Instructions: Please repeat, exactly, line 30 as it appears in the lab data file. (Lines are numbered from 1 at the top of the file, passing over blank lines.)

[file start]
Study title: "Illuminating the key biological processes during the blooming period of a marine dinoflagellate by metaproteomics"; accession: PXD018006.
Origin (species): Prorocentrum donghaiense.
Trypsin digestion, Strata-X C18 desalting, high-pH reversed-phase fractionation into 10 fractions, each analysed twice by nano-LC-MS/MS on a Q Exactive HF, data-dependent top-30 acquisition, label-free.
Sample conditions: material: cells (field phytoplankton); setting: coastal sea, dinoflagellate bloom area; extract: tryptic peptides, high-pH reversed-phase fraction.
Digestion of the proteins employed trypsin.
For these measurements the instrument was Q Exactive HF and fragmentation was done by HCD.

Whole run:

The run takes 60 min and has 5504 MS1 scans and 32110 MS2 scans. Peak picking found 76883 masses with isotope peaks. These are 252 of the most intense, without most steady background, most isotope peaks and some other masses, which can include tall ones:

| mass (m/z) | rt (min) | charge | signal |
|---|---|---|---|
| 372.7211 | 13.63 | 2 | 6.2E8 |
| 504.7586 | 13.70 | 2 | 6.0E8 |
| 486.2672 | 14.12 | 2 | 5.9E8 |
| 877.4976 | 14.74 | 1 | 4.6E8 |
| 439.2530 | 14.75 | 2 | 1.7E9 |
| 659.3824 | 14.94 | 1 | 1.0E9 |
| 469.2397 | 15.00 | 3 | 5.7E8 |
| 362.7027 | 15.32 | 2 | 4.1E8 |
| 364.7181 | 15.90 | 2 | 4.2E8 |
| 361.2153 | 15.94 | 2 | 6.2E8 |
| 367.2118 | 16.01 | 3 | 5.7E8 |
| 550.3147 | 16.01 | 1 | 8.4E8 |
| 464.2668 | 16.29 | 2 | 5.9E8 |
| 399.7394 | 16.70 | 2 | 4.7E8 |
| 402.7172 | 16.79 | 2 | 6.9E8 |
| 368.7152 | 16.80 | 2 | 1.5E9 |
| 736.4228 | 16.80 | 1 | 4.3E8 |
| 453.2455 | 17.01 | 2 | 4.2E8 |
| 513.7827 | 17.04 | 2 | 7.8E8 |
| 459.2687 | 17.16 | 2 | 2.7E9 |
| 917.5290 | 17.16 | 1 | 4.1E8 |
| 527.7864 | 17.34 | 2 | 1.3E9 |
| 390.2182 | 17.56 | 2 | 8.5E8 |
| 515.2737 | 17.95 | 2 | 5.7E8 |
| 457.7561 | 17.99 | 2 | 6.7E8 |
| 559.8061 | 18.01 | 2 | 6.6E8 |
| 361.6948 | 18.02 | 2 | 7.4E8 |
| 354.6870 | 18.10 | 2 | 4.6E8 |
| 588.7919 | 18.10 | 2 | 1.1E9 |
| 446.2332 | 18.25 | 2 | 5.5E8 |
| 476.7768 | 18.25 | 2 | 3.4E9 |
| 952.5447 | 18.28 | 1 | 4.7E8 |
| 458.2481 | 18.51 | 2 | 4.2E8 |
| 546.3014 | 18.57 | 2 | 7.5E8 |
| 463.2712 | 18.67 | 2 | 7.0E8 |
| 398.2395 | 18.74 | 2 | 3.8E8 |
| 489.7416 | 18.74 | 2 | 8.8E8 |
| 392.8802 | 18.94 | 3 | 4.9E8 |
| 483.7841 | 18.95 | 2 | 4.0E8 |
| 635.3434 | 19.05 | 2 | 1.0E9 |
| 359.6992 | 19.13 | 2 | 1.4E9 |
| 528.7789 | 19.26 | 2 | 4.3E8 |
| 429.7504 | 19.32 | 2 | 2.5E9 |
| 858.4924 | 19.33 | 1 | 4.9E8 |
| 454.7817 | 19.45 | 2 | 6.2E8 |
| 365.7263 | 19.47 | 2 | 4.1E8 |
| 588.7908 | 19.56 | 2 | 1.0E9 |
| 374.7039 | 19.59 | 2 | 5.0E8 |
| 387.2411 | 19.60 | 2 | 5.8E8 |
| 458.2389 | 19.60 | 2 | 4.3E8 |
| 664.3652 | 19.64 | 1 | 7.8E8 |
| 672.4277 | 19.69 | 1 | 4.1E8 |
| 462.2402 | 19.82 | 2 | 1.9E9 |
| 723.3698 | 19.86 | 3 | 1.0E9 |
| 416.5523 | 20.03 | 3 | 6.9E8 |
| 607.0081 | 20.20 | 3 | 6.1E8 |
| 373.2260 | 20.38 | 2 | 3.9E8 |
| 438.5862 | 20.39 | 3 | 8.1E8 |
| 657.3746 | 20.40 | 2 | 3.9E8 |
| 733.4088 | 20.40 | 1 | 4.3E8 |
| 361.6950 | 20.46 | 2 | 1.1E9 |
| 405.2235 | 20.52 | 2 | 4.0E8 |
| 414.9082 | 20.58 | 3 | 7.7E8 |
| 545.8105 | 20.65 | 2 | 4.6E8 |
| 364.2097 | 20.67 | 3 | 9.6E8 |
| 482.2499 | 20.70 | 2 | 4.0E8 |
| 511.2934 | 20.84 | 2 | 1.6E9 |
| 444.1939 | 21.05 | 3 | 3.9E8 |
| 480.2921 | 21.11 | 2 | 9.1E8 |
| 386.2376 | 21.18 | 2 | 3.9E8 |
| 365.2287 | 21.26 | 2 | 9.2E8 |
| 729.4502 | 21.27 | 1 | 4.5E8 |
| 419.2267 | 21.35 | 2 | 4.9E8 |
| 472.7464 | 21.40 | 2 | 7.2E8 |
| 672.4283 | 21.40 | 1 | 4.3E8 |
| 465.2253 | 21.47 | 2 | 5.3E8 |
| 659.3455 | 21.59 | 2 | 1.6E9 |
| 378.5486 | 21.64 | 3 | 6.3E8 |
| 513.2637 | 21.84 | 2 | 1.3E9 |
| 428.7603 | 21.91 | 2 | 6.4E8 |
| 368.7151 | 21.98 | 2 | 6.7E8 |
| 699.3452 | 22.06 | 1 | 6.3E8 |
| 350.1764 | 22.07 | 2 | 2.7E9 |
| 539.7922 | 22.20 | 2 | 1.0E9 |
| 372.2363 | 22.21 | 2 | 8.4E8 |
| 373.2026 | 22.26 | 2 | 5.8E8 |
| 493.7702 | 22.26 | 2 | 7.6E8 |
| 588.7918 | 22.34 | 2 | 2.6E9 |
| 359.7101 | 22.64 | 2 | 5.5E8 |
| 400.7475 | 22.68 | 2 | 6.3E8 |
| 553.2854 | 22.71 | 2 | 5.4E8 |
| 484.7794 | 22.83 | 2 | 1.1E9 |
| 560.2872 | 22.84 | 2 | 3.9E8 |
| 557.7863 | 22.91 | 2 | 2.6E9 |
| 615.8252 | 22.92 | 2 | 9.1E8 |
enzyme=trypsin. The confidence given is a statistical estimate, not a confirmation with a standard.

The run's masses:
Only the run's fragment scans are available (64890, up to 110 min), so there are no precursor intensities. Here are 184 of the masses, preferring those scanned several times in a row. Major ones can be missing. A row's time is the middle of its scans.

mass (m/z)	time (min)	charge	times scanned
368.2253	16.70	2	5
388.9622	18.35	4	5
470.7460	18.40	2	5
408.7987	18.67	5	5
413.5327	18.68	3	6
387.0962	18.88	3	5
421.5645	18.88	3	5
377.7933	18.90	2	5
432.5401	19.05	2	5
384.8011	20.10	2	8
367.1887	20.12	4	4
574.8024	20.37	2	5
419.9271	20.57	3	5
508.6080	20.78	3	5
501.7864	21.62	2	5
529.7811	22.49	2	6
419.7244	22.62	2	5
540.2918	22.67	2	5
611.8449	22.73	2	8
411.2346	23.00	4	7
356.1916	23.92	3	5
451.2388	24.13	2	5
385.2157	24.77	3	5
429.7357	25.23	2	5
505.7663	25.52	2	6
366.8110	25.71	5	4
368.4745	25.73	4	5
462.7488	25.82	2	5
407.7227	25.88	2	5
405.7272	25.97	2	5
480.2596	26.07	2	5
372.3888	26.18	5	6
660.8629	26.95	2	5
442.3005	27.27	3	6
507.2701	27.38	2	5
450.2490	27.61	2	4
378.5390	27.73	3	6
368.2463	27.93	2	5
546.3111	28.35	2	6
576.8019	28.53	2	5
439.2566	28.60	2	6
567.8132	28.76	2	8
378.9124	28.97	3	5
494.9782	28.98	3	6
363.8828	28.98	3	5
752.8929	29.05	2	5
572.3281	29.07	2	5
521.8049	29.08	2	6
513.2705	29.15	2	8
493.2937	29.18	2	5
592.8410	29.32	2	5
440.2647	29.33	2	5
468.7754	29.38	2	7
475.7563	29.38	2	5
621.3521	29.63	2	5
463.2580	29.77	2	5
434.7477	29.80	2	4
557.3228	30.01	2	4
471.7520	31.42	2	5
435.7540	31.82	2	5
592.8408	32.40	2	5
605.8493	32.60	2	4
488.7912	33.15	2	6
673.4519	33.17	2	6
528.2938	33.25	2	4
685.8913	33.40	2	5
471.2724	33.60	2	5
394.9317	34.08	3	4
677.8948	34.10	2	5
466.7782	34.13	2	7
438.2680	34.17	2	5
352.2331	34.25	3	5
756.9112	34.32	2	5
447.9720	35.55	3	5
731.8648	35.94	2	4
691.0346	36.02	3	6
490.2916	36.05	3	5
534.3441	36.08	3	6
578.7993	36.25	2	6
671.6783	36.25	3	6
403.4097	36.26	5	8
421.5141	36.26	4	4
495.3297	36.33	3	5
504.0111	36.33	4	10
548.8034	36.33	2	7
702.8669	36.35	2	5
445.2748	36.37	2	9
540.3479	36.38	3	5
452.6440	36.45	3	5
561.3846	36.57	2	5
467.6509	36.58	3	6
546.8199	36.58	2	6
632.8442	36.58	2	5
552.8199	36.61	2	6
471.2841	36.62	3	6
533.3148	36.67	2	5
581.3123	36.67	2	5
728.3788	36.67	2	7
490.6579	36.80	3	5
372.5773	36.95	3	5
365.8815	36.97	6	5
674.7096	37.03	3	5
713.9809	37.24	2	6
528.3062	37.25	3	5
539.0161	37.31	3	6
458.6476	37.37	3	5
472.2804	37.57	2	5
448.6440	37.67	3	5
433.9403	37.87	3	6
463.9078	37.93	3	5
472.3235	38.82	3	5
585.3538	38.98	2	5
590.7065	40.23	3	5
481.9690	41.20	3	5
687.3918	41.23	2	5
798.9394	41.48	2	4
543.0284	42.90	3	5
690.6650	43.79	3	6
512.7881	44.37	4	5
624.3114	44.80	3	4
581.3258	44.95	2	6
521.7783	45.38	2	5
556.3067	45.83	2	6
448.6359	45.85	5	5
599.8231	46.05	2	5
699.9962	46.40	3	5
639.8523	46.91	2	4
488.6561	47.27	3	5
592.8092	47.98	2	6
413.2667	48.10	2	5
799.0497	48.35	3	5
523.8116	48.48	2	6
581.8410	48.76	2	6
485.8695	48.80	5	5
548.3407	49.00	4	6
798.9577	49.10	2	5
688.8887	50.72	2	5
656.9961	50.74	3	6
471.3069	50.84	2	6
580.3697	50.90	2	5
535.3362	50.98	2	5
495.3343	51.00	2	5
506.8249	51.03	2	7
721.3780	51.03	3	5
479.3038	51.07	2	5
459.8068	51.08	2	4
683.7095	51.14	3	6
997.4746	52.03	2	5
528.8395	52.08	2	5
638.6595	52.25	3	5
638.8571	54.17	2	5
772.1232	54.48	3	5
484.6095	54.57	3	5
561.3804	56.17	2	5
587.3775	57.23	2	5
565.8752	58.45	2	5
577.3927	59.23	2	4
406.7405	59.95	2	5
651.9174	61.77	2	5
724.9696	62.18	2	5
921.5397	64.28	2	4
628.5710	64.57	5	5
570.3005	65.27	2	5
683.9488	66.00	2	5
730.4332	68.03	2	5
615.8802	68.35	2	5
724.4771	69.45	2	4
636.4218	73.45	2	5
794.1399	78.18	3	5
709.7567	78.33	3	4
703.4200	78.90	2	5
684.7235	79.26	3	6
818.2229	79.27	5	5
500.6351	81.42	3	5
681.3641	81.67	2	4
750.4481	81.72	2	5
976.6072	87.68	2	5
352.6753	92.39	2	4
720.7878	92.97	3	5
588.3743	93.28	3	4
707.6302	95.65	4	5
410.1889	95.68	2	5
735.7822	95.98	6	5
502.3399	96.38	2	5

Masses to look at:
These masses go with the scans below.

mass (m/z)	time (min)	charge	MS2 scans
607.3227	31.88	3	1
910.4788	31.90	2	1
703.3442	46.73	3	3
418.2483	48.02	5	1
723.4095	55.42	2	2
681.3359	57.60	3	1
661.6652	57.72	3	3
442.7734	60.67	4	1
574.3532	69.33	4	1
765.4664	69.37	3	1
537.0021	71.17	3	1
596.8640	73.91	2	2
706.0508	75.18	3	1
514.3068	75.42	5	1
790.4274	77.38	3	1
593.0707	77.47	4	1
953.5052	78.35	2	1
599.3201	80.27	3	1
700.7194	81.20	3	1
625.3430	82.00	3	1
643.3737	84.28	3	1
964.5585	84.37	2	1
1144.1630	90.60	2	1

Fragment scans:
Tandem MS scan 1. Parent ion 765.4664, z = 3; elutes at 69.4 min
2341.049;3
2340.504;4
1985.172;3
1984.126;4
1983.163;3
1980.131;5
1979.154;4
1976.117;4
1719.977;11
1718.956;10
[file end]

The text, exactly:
| 459.2687 | 17.16 | 2 | 2.7E9 |